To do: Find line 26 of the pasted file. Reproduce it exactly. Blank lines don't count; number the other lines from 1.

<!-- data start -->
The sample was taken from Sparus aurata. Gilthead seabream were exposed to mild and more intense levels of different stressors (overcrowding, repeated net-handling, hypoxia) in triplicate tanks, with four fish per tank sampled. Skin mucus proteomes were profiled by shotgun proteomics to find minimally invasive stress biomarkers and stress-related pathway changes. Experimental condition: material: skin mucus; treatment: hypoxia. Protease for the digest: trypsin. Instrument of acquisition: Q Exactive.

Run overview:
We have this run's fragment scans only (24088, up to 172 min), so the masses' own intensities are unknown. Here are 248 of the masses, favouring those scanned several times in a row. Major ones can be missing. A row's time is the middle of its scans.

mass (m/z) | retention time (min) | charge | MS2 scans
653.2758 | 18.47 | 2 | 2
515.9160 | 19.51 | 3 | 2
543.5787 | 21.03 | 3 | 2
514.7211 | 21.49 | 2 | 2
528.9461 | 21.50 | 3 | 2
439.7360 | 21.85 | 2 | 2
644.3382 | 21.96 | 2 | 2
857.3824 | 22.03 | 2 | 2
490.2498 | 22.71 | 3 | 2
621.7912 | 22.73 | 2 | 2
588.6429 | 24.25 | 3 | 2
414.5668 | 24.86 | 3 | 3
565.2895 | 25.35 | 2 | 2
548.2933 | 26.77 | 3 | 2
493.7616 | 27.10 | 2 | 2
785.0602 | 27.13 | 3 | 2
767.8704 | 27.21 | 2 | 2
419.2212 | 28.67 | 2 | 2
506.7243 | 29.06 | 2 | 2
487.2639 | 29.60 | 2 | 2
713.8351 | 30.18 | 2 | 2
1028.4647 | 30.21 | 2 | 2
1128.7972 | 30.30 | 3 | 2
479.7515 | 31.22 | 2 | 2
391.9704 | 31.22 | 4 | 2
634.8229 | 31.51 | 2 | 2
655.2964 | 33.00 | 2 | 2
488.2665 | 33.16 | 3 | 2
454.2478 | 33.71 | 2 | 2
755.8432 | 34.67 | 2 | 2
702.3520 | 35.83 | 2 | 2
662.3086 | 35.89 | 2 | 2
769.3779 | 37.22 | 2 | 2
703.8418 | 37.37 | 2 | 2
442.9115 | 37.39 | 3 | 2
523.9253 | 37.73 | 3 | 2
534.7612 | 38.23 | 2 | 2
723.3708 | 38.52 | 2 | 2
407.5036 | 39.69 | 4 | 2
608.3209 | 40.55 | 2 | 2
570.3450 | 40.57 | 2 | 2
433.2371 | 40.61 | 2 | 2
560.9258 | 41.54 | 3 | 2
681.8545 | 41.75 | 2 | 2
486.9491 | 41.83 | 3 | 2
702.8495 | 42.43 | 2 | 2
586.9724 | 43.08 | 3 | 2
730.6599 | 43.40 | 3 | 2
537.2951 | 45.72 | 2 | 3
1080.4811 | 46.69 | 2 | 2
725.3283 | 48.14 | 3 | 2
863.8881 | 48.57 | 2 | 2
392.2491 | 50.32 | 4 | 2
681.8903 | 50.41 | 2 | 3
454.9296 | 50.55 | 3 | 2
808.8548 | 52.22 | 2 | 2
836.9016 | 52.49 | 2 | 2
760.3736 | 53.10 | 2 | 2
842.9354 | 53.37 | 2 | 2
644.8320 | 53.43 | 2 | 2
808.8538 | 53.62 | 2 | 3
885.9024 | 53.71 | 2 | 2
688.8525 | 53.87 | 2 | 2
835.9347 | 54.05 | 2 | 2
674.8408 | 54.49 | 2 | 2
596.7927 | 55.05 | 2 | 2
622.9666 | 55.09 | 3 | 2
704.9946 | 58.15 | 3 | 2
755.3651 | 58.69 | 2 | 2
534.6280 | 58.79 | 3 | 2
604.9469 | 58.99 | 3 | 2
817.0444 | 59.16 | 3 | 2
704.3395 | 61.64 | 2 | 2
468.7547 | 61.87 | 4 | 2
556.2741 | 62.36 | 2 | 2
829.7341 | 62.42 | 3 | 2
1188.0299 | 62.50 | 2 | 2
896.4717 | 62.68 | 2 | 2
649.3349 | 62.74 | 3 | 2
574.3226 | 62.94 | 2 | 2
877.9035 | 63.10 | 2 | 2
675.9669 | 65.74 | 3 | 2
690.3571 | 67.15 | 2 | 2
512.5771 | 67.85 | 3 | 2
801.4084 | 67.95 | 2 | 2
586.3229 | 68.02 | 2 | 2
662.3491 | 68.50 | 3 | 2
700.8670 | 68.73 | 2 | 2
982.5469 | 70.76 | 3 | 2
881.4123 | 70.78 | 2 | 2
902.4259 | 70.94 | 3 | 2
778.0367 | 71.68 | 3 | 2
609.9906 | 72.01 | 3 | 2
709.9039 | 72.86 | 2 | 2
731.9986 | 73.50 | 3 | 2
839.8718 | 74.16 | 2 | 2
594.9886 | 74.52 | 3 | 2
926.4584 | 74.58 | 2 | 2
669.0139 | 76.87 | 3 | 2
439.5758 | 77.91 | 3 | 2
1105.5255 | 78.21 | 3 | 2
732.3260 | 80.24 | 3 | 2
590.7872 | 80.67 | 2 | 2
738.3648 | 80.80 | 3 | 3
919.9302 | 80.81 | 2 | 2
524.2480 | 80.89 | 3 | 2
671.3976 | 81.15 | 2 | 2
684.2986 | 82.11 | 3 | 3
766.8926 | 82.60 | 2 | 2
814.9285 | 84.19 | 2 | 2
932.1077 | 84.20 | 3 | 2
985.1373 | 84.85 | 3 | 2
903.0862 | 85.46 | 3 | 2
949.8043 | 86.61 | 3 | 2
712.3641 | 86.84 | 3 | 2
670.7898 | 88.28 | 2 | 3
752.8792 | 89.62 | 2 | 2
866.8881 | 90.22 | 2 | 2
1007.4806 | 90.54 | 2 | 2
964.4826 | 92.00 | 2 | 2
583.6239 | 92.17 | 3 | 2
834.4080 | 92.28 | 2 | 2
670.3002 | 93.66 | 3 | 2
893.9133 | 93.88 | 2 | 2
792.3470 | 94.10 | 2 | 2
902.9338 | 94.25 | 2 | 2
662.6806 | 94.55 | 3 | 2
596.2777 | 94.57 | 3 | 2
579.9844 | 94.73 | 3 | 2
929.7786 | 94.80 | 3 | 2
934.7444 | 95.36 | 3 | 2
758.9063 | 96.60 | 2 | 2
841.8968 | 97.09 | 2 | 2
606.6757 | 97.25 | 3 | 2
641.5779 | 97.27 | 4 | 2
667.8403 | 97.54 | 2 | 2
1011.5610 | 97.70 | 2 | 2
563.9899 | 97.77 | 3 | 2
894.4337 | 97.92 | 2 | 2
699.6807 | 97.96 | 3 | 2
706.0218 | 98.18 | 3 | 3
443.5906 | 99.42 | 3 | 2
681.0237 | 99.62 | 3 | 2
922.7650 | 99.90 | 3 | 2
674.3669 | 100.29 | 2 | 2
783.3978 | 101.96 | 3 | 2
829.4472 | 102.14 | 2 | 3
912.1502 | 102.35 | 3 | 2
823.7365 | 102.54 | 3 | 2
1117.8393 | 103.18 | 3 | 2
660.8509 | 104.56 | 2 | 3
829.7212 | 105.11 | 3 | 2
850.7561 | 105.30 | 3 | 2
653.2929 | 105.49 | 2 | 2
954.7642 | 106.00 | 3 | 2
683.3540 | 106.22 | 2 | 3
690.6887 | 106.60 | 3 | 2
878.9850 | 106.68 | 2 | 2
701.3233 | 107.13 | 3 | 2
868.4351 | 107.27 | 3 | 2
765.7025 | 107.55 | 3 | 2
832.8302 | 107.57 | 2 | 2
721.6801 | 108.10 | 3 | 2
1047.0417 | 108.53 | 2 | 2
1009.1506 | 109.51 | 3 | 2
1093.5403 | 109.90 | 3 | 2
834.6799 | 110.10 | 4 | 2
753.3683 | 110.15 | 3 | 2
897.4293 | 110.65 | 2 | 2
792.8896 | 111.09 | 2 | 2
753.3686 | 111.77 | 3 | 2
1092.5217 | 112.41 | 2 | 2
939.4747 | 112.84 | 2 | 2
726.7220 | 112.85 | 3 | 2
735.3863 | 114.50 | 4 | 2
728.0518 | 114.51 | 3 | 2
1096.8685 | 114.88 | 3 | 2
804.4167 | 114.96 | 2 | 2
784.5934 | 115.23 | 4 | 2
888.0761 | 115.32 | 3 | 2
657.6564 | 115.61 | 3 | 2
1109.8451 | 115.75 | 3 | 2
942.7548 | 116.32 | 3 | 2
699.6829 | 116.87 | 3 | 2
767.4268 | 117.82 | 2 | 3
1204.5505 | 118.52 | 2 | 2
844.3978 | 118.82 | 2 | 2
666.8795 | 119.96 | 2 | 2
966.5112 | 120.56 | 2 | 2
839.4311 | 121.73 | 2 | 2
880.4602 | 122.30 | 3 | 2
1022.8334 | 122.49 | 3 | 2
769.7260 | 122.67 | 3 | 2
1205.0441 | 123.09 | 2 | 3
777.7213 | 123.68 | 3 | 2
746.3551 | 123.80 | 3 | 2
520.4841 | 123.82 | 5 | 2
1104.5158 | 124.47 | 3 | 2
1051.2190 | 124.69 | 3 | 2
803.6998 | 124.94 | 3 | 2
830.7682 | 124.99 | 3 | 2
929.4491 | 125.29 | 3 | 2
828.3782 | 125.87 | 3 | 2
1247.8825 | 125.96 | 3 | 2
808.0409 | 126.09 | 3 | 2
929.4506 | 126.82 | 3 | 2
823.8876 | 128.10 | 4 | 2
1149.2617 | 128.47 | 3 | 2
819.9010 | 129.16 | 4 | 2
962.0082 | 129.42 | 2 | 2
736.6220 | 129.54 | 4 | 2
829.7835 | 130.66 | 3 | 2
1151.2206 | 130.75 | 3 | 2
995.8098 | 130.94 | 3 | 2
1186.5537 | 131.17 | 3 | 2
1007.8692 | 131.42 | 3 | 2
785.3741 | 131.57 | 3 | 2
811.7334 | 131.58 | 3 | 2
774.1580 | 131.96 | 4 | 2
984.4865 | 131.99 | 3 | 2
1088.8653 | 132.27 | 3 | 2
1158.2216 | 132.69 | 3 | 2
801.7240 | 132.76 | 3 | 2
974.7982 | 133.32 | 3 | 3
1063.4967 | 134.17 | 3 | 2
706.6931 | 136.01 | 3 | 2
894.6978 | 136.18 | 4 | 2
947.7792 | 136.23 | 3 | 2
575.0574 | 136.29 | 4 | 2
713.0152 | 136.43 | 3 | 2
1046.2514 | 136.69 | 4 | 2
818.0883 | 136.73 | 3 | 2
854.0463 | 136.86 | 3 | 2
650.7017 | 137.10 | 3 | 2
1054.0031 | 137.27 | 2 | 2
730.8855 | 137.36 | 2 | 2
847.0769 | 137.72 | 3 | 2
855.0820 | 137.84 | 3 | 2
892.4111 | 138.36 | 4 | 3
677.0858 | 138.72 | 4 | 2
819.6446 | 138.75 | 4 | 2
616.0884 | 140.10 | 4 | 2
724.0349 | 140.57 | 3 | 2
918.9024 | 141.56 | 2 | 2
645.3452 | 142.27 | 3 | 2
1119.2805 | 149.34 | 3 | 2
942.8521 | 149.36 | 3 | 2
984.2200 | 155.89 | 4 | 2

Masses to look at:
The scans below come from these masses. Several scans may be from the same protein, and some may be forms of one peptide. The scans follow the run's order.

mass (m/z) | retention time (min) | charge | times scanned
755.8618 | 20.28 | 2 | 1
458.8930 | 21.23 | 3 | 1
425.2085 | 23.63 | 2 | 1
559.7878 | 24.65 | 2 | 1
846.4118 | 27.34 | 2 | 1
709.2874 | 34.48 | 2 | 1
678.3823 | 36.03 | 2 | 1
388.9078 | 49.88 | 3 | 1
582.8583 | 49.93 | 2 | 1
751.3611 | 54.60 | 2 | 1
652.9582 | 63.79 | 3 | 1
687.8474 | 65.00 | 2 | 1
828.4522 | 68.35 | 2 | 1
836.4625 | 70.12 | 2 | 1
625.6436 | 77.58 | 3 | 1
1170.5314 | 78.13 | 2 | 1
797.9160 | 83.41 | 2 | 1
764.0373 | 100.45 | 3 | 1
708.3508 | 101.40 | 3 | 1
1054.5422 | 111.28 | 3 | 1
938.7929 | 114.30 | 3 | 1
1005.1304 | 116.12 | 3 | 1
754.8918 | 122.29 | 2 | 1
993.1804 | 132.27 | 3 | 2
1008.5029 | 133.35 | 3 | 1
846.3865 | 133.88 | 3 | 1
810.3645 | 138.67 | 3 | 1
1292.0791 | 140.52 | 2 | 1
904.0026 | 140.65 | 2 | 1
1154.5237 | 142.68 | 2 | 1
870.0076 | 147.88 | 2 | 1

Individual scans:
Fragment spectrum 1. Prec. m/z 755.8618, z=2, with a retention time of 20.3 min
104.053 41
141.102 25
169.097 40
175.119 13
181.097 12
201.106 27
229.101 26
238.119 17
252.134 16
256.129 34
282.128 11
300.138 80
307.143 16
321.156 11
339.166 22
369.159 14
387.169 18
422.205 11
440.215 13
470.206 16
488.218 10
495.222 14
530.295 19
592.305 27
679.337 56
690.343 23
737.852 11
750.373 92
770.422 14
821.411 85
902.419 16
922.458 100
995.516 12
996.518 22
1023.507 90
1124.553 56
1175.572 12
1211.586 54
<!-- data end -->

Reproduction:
1028.4647 | 30.21 | 2 | 2